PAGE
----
Bachelor’s Students Stay On Track With United Way’s Destination Graduation


Shantel Smith is pursuing a Bachelor of Science in Business Information Management degree at Seminole State and wants to help others find or create jobs for themselves.
Kelsi Brick is pursuing a Bachelor of Science in Elementary Education K-6 degree at Seminole State and plans to teach first grade.

SANFORD – Pursuing one of Seminole State College of Florida’s bachelor’s degrees opens opportunities in high-demand fields, but the road to graduation can be a bumpy one. To help students accomplish their goals and cross the graduation stage, the College’s Office of Holistic Student Support aims to intervene early before problems derail a student’s education, offering support with food, transportation, legal issues and more.

Two bachelor’s degree students share how Destination Graduation helped them stay on track when sudden expenses threatened to keep them from progressing. The program is a partnership between the College and Heart of Florida United Way, designed to help students with the support they need to overcome barriers to continuing their education and completing their degrees.

Shantel Smith – “There is no better place the Lord could have put me,” said Shantel Smith, a Bachelor of Science in Business and Information Management student. As a first-generation college student, she left Memphis, Tennessee, to seek more opportunities in Orlando and now works full-time as she continues her education. “I always enjoyed school and learning. I don’t have a problem of finding jobs, but I wanted to do more for myself,” Smith said.

A practical and efficient approach to problem solving is an excellent match for Smith’s business path and helped her seek resources when her light bill suddenly increased. “If I don’t do something about it now, it could be trouble in August,” she said, and reached out to Destination Graduation, which was not only able to help her with her electric bill but her rent as well. “I work a nine-to-five job and Jackie [Bradley] gave me an opportunity to put food in the fridge and build up my savings that month so I could focus on picking out my fall semester classes, look into financial aid and talk about other opportunities,” Smith said.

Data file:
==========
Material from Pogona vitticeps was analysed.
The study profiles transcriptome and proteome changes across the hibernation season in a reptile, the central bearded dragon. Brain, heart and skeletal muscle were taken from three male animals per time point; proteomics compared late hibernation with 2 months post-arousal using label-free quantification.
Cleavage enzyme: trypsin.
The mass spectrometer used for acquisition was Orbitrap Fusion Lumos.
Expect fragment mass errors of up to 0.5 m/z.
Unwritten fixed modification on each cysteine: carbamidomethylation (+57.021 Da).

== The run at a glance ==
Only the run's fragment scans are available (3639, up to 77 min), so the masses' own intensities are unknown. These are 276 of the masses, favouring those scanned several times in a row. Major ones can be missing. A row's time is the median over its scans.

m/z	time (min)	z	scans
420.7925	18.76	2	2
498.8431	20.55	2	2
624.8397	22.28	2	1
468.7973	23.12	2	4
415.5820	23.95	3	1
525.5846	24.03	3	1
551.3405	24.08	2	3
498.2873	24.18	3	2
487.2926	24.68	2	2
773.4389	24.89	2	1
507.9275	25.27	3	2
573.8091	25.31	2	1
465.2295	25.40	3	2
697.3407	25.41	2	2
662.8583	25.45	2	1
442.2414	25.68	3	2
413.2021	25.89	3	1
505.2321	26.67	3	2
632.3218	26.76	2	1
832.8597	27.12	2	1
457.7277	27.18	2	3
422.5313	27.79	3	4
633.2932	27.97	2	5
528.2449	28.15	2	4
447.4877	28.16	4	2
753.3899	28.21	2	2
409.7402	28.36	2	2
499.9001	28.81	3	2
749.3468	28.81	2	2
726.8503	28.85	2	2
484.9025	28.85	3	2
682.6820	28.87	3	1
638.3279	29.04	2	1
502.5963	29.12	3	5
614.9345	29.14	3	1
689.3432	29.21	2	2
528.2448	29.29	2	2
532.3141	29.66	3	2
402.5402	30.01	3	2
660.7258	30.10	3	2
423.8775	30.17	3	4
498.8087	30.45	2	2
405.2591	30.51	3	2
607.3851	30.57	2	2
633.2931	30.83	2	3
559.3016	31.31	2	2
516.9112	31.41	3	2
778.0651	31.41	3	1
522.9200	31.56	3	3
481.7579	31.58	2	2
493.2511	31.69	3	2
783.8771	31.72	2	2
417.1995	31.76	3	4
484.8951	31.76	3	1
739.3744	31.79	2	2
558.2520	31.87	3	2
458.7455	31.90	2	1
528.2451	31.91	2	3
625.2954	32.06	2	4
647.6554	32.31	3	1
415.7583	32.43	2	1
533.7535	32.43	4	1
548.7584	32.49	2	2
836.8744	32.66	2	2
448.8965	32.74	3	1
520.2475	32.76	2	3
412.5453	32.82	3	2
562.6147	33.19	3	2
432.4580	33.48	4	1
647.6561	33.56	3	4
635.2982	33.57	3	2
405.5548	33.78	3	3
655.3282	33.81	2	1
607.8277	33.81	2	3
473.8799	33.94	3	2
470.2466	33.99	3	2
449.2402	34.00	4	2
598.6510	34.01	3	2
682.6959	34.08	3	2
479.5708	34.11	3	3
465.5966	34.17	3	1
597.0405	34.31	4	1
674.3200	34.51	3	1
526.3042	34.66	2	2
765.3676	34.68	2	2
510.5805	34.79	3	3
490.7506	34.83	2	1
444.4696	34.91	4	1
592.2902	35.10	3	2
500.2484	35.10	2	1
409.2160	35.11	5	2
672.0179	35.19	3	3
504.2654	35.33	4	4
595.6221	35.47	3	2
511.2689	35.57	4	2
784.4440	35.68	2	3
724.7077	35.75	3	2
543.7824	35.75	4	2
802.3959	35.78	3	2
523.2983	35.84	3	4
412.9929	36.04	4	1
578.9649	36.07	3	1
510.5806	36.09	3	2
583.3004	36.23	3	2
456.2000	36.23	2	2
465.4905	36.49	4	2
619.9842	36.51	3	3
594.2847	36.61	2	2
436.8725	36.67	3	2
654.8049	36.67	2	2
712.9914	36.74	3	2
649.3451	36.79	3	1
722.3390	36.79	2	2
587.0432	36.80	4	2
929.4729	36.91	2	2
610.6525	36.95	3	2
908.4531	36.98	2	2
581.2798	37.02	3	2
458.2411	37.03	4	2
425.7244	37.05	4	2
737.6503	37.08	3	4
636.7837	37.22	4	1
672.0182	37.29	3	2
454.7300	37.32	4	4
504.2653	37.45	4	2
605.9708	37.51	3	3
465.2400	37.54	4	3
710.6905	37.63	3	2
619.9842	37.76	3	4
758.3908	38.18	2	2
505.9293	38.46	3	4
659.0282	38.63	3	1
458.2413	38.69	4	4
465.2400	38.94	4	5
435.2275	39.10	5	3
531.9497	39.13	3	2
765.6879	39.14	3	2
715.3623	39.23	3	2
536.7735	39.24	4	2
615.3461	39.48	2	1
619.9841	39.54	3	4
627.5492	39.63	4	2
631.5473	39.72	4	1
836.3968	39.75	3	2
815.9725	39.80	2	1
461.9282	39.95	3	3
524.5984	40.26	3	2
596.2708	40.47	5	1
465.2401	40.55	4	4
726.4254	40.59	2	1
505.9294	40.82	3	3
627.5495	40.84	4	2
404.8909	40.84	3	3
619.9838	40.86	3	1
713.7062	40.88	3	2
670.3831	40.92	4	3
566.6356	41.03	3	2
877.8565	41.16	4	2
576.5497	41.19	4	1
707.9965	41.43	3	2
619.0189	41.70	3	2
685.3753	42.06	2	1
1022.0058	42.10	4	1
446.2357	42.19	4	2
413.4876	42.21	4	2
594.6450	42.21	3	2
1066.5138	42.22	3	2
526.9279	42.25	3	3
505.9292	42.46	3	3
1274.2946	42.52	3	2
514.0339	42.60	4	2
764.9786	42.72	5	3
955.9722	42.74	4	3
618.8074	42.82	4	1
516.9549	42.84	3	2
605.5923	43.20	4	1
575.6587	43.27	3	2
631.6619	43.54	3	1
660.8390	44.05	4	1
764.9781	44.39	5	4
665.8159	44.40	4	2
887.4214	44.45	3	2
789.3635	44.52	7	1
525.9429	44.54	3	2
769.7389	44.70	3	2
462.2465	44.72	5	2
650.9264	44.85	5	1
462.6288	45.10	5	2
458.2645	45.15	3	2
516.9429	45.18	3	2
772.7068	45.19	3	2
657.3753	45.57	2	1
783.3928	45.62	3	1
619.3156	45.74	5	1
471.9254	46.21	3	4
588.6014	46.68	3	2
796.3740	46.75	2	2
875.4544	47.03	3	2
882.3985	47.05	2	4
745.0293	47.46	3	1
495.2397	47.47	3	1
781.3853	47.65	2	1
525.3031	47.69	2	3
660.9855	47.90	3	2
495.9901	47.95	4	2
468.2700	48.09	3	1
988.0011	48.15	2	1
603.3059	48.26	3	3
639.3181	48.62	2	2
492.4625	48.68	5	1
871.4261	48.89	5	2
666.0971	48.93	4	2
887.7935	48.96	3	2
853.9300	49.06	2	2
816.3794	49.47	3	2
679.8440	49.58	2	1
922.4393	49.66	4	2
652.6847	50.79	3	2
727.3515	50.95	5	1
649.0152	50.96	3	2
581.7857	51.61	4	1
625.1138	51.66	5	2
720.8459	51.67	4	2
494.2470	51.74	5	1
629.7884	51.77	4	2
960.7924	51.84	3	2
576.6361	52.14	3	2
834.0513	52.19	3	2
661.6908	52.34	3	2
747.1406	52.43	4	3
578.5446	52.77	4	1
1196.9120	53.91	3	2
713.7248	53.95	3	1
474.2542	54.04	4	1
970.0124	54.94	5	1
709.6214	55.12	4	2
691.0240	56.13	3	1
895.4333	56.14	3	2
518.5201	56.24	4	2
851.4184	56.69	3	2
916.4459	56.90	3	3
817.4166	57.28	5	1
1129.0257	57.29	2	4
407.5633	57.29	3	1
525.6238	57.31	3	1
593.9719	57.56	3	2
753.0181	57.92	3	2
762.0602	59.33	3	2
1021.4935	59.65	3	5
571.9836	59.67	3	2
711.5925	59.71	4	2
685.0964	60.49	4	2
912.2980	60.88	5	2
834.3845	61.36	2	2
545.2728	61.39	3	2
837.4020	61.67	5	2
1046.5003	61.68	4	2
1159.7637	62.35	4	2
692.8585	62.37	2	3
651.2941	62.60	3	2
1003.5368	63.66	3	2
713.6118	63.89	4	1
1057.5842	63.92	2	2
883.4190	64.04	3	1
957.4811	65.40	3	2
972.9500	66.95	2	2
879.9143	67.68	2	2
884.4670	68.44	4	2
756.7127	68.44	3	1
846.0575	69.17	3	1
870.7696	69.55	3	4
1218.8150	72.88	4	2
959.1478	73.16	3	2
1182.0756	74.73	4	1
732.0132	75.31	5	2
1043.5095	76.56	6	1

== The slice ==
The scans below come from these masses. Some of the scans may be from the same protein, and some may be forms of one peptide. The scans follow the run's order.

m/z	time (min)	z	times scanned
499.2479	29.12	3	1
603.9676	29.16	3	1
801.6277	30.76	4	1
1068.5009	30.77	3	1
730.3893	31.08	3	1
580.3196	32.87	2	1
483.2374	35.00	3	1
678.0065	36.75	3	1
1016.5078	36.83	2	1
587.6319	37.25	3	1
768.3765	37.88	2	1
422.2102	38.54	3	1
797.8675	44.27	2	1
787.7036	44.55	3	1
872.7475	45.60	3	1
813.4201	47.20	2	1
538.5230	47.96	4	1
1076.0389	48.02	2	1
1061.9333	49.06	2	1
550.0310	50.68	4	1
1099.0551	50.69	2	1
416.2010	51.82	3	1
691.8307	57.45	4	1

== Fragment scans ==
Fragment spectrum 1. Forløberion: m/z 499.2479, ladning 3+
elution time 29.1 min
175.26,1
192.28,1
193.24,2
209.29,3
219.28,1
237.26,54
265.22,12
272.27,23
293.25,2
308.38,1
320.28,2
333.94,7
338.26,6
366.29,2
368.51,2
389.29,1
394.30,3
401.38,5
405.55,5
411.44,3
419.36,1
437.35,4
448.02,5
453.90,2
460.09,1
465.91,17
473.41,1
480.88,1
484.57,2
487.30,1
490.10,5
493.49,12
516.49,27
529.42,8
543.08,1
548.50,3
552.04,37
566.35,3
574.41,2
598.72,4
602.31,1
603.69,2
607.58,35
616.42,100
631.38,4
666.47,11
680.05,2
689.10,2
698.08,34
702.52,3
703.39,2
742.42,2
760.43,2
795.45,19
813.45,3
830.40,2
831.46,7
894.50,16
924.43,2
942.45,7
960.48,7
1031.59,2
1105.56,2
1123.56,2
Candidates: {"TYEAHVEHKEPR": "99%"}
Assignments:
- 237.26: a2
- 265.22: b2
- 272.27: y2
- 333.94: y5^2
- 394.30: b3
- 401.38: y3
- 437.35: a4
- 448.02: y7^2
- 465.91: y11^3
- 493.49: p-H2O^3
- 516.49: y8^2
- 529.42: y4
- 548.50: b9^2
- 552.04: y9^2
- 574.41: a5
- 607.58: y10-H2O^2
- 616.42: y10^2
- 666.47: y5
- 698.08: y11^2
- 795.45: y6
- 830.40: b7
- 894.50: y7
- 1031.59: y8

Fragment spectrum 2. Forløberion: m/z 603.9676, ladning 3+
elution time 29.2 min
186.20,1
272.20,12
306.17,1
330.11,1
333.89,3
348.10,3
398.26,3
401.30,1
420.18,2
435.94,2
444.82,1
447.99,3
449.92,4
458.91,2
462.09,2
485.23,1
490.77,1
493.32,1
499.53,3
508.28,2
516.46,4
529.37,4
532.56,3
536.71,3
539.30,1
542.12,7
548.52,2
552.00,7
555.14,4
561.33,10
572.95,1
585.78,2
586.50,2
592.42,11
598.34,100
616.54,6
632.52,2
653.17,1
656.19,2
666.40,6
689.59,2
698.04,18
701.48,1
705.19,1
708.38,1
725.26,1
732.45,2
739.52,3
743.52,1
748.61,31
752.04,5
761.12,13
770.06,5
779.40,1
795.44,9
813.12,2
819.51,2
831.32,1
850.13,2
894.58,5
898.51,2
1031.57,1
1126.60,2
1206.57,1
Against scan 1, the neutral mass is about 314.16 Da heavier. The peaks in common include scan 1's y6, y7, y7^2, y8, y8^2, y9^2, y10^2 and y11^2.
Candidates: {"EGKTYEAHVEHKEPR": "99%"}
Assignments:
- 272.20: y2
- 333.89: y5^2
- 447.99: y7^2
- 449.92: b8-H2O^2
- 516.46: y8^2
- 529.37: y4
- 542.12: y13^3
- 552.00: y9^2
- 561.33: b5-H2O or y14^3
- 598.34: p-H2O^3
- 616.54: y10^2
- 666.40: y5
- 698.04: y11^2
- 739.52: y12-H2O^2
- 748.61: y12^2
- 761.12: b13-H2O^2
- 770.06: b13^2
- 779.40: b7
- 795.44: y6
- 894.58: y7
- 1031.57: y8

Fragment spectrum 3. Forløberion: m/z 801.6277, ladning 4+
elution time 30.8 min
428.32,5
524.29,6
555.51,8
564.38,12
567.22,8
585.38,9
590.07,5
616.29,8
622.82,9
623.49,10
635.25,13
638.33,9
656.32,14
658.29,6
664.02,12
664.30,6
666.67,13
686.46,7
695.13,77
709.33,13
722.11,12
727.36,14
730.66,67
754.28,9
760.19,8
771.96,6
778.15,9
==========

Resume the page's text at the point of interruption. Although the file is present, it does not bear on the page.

Smith advises others who may be in a similar situation to relax, seek help and to utilize the resources at the College. “I go to school for business so I can understand what companies are looking for, that way I can give the information out to my peers and help other people get jobs who are seeking to better their lives,” Smith said. “I’m not going to school to work for anyone. I want to go to school to help other people find jobs or create jobs.”

Kelsi Brick – For as long as she can remember, Kelsi Brick has wanted to work with kids. “Caring for children has always been a part of my life,” she said. From babysitting to working in daycares, Brick’s path has been consistent. She started at Seminole State in 2018, earning her associate degree in 2020. When the College was approved for two new education bachelor’s degrees in 2022, Brick knew she wanted to return. “I was already familiar with the school and its online courses, and I had positive experiences with the professors I had, so I knew I didn’t want to go anywhere else,” Brick said.

Her favorite part about the Bachelor of Science in Elementary Education K-6 program has been completing her observation hours. “I’ve been able to spend time at a local school and experience the daily life of a teacher,” said Brick, who plans to teach first grade. “Including this in the program lets me explore the role I will have when this program is done.”

Practicing observation hours also brought additional expenses Brick did not foresee, the required background checks and finger printing that public schools require putting a strain on Bricks’ budget. “It has been hard for me to meet these expenses,” Brick said,” but thankfully one of my professors recommended Destination Graduation.” She used the program to help pay her rent bill for the month, opening her finances so she could pay for the items required to complete her observation hours.